Polar Bear Cubs Open ‘Beady, Black’ Eyes For First Time, See Their Mother [VIDEO]

  @ZoeMintzz.mintz@ibtimes.com on January 16 2014 3:37 PM

cubs Twin polar bear cubs born last month at Munich's Hellabrun Zoo were filmed opening their eyes for their first time.  YouTube

A video showing two polar bear cubs opening their eyes for the first time that was filmed last month has been shared online by Munich’s Hellabrun Zoo.

The polar bear cubs weighed 14-ounces when they were born in December. The twin cubs were considered to be in critical condition during their first few weeks of life, during which time the average cub's mortality rate is around 70 percent. Now, at five weeks old, their gender has yet to be determined.

“At the moment they’re starting to explore their home -- two litter boxes and a play area in the polar bear maternity den -- not yet on foot, but with their eyes,” the zoo said in a statement. “This is the latest development for Mum Giovanna’s cubs -- they’re both opening their beady, black eyes and taking in their surroundings bit by bit.”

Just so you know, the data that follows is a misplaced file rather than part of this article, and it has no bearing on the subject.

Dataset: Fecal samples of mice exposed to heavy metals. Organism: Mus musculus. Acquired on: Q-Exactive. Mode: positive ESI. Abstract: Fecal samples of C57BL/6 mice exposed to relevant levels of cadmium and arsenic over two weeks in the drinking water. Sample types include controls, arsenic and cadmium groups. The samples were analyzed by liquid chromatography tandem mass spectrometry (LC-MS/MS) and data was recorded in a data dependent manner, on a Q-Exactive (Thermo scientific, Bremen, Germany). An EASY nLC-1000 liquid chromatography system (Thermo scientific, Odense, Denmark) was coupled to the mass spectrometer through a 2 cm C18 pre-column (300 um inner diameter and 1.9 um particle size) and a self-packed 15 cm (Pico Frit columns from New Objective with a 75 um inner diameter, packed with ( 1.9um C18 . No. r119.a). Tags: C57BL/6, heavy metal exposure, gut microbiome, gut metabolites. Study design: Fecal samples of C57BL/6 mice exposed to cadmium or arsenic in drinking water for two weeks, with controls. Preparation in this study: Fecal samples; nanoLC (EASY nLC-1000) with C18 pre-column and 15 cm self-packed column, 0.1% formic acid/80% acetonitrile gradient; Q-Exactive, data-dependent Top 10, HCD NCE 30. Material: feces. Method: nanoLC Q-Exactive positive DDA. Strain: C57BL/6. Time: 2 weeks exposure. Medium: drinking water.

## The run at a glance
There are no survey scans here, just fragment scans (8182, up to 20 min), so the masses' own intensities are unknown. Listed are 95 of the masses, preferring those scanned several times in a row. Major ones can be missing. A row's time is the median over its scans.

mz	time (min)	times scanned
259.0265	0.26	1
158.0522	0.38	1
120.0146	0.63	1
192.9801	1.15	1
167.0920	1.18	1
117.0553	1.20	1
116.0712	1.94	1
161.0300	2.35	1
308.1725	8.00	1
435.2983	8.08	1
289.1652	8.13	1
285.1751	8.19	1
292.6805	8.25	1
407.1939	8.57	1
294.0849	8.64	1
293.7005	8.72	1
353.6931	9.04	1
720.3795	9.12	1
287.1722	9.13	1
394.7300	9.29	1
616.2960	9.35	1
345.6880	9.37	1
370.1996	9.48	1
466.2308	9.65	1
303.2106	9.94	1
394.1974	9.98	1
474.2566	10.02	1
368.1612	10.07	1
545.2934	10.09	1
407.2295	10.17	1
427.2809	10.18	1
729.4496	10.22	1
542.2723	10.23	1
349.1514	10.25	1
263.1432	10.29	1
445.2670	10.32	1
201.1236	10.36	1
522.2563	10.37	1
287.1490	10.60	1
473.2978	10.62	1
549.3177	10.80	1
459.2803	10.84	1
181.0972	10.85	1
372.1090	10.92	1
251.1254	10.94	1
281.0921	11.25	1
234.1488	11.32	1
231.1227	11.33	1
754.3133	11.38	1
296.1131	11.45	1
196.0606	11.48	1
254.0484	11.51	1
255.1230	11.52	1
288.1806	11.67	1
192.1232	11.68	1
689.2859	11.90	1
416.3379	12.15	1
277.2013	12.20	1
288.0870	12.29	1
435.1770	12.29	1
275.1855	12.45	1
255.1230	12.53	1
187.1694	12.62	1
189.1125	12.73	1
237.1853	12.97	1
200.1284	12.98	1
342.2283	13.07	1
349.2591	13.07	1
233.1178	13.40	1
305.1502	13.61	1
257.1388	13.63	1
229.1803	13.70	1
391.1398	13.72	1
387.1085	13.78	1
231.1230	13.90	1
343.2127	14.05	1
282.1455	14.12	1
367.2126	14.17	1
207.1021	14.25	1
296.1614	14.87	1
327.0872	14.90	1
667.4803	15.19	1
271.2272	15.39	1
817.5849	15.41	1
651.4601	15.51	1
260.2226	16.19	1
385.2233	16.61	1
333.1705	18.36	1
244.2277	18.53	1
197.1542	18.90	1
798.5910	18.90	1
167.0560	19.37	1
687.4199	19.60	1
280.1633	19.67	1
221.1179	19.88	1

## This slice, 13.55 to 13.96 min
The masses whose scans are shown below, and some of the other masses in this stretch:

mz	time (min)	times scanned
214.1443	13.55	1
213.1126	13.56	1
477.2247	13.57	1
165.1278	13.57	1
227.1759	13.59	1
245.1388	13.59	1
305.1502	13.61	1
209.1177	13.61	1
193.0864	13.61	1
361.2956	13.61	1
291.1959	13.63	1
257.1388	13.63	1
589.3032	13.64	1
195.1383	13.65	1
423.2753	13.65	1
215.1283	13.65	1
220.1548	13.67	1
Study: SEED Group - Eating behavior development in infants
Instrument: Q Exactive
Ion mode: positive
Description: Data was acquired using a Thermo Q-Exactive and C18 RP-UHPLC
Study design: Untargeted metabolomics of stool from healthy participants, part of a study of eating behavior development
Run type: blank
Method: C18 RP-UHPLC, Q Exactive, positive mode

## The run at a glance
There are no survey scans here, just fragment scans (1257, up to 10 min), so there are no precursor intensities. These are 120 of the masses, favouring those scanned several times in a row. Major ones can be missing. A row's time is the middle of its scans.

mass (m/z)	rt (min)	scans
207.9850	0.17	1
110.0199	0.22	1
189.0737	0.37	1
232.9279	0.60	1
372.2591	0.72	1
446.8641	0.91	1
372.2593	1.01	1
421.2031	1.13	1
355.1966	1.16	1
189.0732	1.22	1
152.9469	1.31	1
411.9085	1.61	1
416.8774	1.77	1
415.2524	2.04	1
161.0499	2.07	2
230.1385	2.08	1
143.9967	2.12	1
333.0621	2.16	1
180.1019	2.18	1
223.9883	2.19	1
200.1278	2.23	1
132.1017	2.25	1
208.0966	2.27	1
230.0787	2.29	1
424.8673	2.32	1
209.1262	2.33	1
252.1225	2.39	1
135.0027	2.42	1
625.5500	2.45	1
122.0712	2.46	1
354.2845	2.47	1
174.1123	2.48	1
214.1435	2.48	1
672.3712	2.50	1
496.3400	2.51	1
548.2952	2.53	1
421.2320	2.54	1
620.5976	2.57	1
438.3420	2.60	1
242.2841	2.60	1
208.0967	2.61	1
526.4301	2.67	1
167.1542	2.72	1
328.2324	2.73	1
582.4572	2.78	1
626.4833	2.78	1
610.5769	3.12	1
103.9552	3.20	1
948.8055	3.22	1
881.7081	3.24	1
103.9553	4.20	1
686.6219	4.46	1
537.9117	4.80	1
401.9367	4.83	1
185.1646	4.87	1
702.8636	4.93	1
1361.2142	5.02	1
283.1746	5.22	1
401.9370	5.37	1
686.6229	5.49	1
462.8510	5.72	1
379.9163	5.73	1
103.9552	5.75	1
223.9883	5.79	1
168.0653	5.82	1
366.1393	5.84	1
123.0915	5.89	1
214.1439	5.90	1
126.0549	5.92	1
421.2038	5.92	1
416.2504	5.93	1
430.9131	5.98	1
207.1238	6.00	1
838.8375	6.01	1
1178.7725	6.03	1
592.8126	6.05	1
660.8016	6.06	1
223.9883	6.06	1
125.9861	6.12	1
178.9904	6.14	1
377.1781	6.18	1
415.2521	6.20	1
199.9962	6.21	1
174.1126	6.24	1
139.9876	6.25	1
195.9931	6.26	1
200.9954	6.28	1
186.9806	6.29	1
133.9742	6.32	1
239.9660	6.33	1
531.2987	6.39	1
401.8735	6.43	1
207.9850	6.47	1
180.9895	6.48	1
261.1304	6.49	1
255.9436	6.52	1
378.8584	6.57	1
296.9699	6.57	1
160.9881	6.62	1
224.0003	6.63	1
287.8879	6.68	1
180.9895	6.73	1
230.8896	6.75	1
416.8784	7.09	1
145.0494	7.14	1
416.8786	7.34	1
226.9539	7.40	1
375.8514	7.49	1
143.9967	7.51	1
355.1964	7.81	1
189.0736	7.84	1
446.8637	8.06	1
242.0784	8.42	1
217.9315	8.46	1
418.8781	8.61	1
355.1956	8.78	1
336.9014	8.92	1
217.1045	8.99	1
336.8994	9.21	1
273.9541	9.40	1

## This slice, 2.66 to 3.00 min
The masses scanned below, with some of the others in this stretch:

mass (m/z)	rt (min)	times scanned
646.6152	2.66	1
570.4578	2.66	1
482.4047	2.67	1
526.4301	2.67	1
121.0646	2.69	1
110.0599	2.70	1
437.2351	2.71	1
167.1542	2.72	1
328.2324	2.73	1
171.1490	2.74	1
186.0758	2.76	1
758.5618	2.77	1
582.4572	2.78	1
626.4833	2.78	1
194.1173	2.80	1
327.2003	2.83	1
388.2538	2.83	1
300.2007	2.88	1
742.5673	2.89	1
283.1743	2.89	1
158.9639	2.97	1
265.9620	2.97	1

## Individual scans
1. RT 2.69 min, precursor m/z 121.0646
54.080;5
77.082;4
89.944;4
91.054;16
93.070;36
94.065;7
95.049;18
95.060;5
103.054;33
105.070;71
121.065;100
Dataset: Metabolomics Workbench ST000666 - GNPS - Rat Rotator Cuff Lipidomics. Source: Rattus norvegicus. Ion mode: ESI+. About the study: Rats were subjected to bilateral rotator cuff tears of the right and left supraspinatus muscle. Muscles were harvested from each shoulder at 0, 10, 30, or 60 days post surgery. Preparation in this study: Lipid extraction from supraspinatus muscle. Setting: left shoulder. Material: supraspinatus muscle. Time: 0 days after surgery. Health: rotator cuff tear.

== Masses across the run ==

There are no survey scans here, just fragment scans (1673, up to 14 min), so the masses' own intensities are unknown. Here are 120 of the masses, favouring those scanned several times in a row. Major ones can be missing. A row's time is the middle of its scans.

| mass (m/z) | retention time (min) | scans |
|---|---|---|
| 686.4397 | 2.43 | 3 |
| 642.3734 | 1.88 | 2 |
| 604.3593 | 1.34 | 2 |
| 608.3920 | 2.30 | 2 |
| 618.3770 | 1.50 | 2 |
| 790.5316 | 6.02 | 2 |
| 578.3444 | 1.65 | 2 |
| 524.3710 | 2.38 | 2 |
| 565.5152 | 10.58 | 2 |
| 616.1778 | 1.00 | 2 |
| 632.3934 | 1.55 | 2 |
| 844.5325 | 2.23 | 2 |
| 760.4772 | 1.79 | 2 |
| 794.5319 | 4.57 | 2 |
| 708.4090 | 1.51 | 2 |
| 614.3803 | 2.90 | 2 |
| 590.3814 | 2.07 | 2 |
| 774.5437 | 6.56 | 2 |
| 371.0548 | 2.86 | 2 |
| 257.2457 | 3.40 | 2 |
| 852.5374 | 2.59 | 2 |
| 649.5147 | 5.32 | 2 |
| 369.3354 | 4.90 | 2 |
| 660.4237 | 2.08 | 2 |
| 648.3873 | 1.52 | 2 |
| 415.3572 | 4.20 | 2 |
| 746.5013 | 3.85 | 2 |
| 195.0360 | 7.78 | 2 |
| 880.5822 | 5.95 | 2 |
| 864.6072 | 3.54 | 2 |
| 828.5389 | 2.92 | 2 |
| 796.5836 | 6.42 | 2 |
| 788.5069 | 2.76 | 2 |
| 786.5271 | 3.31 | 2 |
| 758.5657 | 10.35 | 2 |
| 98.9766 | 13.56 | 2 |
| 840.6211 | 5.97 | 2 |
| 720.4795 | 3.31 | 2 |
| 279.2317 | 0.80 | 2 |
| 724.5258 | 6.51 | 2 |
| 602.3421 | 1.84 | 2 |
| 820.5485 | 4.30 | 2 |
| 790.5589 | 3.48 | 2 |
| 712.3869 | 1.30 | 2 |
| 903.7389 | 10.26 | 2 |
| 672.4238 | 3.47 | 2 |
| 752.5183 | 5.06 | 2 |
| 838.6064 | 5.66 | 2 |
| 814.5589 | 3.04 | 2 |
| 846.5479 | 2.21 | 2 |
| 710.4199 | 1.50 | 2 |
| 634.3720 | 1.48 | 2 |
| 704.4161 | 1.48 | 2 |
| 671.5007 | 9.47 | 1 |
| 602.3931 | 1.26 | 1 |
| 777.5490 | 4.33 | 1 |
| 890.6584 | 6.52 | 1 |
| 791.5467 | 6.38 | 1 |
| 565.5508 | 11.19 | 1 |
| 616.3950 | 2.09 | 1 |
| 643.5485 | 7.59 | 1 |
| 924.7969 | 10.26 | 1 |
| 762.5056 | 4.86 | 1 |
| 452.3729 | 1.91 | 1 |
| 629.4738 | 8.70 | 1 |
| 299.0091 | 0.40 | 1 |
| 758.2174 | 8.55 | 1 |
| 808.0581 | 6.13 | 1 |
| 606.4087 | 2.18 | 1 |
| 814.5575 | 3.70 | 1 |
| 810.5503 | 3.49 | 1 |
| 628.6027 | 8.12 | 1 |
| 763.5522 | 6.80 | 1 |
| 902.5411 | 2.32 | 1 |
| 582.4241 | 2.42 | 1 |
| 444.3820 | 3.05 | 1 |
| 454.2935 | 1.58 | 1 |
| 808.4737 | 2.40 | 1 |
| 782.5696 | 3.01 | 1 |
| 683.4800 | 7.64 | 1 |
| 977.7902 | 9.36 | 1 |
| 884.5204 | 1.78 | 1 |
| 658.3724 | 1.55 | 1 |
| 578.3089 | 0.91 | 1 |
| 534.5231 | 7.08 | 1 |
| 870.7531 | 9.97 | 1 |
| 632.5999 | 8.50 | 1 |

The video shows how their mother’s warm breath entices them to open their eyes.

“It really is a joy to be able to follow our polar bear twins’ development on video," Beatrix Köhler, curator and biologist, said in a statement. "Their mother, Giovanna, continues to behave in an exemplary fashion. Day by day the little ones are becoming more active, bigger and stronger, which is proof that everything is going according to plan.”

This is the first video of the twin cubs since their birth and delivery was filmed on Dec. 9. At the time, experts feared that the first-time mother would be overwhelmed and the cubs would not survive.

"We closely monitored whether she warmed the two cubs adequately, had enough milk and whether the little ones found the feeding source immediately," Koehler told NBC News. "All of them did very well."

Zoo officials have yet to examine the newborn pair. When they do, names will be given to the cute cubs.

"We cannot enter the compound because the three cannot be disturbed, so veterinarians will not be able to examine the two before they go outside for the first time, most likely in March," zoo spokeswoman Christiane Reiss said.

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